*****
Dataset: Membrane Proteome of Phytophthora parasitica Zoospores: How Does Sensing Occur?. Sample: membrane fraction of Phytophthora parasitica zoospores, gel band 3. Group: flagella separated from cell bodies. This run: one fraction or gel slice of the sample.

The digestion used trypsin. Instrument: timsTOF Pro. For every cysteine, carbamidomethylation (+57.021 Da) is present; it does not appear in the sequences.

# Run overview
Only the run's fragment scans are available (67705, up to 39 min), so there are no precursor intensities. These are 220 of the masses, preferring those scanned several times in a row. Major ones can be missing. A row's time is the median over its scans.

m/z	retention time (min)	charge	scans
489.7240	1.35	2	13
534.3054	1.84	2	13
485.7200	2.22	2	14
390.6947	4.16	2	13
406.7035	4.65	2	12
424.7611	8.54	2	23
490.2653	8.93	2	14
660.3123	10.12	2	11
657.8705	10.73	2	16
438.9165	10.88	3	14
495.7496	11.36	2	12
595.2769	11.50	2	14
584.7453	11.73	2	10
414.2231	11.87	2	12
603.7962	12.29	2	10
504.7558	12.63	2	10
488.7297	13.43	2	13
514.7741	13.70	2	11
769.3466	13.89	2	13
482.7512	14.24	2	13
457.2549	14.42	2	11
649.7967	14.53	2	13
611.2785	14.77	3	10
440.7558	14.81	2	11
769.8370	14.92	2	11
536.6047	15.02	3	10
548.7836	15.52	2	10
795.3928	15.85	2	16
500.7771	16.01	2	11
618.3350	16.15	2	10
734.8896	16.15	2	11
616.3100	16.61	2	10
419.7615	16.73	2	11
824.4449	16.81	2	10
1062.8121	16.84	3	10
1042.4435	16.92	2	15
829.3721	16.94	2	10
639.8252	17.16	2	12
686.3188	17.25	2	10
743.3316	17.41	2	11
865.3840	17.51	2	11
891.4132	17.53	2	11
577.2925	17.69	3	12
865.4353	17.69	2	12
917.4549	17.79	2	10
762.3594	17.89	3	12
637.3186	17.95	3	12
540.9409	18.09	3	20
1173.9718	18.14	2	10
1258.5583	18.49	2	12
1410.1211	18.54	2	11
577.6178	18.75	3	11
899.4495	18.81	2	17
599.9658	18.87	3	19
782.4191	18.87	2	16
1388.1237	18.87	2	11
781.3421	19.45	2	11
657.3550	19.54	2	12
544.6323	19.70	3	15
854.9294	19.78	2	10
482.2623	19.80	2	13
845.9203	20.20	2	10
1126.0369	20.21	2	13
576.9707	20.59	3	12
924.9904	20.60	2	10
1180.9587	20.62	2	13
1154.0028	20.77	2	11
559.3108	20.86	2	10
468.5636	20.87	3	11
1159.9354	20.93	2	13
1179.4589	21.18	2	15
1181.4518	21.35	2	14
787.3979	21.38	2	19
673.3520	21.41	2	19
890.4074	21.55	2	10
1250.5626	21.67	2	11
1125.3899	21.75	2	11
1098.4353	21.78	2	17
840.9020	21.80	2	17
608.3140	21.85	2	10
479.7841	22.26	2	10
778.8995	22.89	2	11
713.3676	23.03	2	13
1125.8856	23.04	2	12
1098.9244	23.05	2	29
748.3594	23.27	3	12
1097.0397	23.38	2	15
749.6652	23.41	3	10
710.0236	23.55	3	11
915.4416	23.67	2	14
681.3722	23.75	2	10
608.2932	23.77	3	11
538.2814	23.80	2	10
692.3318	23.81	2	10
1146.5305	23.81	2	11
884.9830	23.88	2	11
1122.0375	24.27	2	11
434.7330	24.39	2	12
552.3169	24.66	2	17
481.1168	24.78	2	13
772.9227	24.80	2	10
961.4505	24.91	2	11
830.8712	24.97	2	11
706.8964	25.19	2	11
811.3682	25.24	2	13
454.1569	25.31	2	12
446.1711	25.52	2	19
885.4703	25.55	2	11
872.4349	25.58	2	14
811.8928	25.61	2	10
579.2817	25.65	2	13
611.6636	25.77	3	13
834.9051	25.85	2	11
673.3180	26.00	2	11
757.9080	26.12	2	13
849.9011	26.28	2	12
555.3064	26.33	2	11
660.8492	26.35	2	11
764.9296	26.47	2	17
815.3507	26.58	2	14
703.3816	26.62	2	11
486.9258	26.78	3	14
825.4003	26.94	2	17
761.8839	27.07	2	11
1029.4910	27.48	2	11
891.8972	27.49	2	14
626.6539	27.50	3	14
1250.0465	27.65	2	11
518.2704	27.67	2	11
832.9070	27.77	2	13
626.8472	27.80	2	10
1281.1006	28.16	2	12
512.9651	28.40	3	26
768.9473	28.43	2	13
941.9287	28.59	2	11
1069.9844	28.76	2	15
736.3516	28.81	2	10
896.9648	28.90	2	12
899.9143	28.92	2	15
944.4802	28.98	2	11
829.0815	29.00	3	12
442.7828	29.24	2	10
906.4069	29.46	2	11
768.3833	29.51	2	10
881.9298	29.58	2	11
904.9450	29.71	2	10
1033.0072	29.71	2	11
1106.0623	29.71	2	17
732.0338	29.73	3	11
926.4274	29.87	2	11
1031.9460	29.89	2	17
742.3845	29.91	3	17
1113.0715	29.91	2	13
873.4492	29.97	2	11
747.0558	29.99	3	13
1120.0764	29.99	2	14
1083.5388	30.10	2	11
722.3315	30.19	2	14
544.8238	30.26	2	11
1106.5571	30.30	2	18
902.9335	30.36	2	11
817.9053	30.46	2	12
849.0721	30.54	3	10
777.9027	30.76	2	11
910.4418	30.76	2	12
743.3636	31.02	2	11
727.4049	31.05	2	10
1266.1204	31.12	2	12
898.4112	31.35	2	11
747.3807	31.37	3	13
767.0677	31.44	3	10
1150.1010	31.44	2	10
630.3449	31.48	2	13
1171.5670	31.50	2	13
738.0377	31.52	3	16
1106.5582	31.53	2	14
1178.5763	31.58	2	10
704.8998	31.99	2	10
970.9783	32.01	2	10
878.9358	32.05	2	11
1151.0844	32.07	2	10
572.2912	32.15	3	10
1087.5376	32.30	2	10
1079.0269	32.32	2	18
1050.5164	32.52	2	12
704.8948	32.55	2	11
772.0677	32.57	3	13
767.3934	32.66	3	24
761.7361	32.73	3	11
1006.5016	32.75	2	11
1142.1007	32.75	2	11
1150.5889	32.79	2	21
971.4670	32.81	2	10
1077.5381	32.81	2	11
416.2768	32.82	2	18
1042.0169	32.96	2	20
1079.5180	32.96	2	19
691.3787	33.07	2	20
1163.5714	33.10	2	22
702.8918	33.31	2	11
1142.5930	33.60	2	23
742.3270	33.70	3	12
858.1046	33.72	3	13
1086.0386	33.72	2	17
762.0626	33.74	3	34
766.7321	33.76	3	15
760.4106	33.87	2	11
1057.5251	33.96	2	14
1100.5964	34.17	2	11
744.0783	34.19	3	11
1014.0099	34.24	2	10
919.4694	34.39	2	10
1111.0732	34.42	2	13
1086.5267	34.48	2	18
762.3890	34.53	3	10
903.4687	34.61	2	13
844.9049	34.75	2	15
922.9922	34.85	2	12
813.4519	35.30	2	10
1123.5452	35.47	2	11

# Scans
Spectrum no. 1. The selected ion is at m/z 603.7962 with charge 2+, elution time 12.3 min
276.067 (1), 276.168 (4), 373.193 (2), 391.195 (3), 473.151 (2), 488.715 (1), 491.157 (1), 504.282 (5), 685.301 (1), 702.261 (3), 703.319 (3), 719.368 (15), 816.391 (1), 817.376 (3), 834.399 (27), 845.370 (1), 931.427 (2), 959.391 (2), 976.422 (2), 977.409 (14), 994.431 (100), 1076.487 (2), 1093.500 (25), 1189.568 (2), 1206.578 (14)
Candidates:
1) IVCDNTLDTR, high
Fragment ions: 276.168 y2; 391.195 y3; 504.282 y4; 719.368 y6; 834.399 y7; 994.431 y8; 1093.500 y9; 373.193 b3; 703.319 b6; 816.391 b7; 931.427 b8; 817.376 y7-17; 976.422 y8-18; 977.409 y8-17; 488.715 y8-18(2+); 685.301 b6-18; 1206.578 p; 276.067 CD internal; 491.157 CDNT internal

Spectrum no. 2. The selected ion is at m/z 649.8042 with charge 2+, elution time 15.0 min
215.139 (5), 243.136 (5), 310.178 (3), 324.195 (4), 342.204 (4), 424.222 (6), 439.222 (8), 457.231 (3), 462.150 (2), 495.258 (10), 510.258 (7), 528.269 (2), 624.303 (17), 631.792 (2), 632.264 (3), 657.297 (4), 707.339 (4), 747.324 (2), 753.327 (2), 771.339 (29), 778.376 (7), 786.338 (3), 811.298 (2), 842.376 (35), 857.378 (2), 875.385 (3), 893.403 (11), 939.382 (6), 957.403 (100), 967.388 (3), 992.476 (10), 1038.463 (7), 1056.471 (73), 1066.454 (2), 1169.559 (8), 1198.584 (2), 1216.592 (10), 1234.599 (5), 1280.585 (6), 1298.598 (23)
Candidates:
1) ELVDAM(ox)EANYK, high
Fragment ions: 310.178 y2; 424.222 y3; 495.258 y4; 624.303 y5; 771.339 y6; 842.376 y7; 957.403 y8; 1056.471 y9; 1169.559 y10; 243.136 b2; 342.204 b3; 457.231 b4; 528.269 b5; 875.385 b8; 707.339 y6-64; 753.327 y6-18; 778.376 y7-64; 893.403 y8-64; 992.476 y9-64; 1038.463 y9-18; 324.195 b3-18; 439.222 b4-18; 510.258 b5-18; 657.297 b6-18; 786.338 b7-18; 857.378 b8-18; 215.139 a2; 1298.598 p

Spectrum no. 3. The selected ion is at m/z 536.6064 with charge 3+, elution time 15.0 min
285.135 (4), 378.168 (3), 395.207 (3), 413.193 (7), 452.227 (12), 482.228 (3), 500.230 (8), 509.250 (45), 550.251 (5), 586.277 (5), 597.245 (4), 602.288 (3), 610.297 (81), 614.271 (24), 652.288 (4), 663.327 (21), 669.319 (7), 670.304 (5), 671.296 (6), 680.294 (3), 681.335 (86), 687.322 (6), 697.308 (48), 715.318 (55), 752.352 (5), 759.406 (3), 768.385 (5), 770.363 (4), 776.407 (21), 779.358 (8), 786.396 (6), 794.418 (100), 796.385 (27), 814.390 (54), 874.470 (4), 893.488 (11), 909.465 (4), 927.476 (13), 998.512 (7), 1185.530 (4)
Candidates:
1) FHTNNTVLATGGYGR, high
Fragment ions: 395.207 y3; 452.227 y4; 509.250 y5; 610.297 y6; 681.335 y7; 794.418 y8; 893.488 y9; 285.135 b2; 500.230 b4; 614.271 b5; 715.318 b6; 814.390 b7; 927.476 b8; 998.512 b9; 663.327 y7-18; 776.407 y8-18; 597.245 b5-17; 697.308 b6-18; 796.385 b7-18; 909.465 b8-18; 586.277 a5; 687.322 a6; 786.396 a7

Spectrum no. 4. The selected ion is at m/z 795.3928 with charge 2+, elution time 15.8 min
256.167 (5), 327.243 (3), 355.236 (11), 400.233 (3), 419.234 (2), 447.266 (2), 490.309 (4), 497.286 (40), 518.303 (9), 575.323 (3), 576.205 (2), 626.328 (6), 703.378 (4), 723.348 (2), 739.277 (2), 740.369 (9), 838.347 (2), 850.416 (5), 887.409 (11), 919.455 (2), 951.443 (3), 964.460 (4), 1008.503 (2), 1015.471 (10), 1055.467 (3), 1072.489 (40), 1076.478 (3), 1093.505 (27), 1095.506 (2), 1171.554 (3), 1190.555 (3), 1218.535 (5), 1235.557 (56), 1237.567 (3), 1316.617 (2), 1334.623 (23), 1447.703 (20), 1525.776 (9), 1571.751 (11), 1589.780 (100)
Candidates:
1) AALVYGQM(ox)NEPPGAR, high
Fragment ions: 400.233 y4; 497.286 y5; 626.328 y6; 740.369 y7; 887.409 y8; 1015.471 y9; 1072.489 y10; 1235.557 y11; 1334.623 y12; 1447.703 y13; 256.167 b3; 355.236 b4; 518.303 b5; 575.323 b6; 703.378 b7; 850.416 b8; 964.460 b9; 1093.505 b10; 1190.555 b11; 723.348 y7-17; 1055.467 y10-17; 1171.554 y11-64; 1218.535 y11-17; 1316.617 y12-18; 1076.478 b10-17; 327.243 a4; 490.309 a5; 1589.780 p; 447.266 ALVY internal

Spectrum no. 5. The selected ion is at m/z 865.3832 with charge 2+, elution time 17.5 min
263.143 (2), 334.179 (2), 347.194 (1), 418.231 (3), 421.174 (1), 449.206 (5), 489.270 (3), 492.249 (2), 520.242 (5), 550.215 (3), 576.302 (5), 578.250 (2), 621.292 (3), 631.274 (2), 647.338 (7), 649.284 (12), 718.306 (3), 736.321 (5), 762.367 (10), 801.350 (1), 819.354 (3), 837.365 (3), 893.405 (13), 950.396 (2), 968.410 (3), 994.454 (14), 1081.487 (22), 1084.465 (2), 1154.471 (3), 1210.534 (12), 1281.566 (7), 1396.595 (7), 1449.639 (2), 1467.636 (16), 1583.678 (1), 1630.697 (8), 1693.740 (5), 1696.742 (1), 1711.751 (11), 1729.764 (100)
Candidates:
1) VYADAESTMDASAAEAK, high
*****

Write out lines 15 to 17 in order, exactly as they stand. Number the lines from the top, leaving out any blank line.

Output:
438.9165	10.88	3	14
495.7496	11.36	2	12
595.2769	11.50	2	14